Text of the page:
The Margiela Tabi is a shoe that needs no introduction. Now that the iconic boots are undergoing a planet-conscious transformation, three artists have reinterpreted the tabi – blurring the lines between fashion and wearable art.
They turn heads and split opinions wherever they go. The Tabi is one of the most recognisable and divisive shoe designs of recent times. The famous split-toe is not an original invention of designer Martin Margiela, however. Instead, the Tabi is an amalgamation and a deconstruction. Drawing on the traditional Japanese worker’s shoe dating back to the 15th century, the Tabi is a modern interpretation of a shoe created for its wearability. The now famous boots first appeared as part of Margiela’s 1988 debut show.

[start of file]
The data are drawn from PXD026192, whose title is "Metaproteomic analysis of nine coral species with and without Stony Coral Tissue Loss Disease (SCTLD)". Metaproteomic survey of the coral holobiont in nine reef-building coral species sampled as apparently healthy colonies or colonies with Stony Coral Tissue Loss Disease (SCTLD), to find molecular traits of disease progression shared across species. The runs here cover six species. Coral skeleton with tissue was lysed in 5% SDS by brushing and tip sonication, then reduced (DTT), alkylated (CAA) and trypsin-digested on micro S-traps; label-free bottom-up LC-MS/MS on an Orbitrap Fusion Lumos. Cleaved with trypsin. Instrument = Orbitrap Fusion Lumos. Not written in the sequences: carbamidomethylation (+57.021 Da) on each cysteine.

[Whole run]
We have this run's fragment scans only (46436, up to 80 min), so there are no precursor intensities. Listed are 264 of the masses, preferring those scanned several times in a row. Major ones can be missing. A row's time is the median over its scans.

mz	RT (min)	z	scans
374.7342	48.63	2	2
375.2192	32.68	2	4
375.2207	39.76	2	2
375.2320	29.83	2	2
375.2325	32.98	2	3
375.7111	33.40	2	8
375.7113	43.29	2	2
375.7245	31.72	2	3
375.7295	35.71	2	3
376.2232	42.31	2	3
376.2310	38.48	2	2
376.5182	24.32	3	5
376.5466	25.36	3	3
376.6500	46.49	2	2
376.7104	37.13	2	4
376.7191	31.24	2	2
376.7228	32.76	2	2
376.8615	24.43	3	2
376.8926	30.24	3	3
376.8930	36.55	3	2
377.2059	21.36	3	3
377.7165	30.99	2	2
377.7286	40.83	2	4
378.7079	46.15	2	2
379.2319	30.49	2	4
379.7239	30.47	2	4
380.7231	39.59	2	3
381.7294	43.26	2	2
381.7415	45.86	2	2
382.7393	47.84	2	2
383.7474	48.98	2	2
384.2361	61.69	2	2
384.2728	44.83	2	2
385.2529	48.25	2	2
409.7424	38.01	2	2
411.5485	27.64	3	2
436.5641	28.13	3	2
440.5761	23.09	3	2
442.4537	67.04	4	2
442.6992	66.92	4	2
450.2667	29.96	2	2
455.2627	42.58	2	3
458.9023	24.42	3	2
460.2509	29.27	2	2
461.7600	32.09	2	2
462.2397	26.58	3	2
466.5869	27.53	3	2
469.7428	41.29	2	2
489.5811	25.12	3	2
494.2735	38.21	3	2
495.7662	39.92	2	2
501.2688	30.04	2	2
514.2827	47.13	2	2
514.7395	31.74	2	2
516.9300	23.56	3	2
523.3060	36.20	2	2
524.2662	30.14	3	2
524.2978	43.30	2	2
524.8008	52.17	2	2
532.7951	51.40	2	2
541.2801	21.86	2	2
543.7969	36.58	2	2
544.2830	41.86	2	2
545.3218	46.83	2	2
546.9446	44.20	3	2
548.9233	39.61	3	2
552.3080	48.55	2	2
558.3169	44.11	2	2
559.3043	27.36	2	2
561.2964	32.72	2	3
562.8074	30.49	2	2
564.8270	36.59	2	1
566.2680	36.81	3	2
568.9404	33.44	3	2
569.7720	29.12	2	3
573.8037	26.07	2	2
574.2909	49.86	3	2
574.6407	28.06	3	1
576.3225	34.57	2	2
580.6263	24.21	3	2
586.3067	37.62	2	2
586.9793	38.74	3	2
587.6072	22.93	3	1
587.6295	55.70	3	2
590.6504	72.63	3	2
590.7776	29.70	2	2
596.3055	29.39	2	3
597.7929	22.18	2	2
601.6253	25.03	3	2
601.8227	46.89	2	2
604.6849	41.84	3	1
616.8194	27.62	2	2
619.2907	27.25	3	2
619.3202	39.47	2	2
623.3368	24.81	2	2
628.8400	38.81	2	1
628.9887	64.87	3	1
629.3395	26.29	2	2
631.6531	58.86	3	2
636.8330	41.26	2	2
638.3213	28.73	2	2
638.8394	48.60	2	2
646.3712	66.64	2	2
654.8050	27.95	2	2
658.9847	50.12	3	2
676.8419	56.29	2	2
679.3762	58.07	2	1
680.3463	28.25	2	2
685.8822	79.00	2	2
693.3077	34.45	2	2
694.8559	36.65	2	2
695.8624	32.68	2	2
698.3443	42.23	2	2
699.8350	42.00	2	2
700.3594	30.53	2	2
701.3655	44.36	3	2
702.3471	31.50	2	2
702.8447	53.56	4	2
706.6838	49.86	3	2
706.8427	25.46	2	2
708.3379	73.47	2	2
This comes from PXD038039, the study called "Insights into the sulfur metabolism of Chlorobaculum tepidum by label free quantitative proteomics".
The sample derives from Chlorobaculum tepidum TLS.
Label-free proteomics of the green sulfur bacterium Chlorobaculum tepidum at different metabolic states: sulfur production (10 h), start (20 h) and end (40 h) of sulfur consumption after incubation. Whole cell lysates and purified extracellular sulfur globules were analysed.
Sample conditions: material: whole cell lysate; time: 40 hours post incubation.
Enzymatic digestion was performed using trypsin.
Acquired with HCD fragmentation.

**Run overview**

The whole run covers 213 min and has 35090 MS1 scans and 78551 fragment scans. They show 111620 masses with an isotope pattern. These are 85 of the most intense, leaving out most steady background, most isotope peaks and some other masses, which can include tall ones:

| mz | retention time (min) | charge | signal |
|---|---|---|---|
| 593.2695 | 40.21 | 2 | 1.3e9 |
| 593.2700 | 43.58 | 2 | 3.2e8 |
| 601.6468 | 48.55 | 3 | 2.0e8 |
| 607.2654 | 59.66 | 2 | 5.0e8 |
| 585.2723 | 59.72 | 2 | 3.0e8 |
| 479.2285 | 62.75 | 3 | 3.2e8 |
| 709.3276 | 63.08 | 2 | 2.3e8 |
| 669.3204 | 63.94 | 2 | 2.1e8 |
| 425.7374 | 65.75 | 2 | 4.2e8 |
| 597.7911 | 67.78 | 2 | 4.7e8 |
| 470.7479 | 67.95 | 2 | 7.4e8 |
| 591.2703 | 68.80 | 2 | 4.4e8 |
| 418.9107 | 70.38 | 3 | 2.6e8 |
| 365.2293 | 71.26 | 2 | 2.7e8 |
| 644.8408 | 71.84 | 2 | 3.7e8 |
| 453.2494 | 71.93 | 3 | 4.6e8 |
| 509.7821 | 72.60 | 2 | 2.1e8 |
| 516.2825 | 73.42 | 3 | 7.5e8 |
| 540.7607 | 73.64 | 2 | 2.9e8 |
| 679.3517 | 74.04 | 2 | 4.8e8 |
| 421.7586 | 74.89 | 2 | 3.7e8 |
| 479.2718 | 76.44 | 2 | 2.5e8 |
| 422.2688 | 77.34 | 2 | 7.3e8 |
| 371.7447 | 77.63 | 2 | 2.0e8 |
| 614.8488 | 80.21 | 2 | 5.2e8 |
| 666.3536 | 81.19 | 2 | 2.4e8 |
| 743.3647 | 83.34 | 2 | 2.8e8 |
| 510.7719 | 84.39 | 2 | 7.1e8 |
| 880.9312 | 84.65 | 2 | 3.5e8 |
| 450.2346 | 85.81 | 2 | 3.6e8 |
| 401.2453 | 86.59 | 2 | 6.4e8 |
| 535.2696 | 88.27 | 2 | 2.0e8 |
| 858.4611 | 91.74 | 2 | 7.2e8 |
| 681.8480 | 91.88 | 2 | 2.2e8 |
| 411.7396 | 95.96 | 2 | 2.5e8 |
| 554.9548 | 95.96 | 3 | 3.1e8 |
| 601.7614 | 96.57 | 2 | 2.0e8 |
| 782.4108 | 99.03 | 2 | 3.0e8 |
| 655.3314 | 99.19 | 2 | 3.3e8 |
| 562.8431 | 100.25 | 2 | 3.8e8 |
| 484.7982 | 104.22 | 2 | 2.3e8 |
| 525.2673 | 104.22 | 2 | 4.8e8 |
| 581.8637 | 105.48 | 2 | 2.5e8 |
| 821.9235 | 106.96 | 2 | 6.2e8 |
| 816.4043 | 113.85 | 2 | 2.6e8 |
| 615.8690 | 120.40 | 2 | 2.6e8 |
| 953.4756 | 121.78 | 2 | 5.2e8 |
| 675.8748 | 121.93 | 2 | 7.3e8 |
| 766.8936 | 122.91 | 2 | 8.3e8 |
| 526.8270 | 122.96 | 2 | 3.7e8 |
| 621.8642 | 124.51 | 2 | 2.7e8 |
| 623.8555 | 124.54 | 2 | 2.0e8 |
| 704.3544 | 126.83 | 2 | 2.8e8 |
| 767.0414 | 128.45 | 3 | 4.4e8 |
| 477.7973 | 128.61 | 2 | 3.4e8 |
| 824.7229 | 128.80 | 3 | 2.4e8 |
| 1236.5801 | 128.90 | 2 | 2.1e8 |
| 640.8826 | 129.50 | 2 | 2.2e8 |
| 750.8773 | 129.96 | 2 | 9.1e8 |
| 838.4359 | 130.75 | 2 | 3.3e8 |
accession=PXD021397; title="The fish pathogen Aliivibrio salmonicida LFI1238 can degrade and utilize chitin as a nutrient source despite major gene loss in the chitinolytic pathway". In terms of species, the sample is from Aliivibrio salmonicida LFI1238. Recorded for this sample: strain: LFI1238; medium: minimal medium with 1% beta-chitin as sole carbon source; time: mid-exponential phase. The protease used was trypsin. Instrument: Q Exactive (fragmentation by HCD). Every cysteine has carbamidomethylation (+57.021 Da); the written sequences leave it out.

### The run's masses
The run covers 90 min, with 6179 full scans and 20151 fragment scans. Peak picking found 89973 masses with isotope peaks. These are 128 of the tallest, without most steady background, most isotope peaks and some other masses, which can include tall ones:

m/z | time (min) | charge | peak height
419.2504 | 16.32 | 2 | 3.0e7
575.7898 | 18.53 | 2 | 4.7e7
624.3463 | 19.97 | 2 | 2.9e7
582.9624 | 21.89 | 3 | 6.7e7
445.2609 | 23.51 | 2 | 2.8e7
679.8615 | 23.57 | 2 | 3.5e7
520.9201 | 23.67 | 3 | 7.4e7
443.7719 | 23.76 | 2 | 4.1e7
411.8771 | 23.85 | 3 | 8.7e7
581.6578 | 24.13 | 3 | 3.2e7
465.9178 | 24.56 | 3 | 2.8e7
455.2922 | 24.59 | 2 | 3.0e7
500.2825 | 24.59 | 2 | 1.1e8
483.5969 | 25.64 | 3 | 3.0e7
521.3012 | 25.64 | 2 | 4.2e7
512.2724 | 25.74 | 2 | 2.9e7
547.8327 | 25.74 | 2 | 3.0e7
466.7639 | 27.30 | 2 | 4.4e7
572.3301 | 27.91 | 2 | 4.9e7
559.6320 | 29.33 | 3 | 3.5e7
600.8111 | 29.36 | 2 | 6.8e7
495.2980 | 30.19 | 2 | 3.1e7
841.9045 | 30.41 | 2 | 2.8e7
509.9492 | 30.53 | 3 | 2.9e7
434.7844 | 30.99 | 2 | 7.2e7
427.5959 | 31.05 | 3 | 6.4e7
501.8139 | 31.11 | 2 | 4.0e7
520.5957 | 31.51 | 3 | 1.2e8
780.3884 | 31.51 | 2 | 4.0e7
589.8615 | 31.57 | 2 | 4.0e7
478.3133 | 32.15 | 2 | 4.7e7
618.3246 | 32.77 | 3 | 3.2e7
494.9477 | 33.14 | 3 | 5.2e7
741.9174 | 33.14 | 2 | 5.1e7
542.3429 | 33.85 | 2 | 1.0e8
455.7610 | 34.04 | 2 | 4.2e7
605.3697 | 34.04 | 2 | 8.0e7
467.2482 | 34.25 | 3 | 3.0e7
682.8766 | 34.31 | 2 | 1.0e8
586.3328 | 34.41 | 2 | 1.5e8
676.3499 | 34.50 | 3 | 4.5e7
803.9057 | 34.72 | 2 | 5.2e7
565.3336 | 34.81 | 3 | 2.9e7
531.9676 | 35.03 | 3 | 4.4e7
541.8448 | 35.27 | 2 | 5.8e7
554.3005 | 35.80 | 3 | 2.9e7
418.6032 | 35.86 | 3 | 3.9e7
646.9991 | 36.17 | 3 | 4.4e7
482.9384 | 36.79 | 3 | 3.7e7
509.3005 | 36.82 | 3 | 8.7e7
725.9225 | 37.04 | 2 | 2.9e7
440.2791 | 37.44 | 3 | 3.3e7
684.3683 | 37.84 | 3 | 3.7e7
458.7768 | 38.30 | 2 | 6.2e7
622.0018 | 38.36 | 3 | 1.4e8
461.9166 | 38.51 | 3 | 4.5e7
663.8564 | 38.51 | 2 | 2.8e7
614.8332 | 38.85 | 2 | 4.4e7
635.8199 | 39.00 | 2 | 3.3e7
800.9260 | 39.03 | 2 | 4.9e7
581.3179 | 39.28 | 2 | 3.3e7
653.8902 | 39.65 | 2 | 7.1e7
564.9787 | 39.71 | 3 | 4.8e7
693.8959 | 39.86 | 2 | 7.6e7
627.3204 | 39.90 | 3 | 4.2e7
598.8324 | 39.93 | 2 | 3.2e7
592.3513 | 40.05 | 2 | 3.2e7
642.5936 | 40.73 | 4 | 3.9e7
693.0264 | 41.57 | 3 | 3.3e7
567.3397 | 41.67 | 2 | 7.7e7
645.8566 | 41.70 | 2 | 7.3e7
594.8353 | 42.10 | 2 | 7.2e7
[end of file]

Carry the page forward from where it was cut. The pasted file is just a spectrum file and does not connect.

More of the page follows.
The Tabi is an optical illusion: a bare foot elevated on a heel. The result is decidedly uncanny, an alien and somewhat uncomfortable deviation from typical footwear. In their first runway appearance, models traced red paint prints down the runway, generating something between a footprint and a hoofprint.
Since, many iterations of the Tabi have emerged. A notable collaboration with Reebok created unforgettable designs. Ballet pumps and loafers have also featured.
The new Recicla line is based on “recycling and upcycling”. The featured boots are made from leather that otherwise would have been discarded. They come in eight colours including olive green, sky grey and burgundy. Naturally, they are limited edition.
To celebrate the launch, Dazed Studio has partnered with three artists to create artworks from the Tabi. Utilising Romanian kitsch culture, Alexandra Sipa created each boot with unique soles to emulate organic, uneven footprints. Ying Chang coated the Tabi in peeling silicon layers like shedding snakeskin. And collective Pattern Chineso moulded cast-off plastic found in garbage bins to create various spray-painted creations.
Check out some of the designs below:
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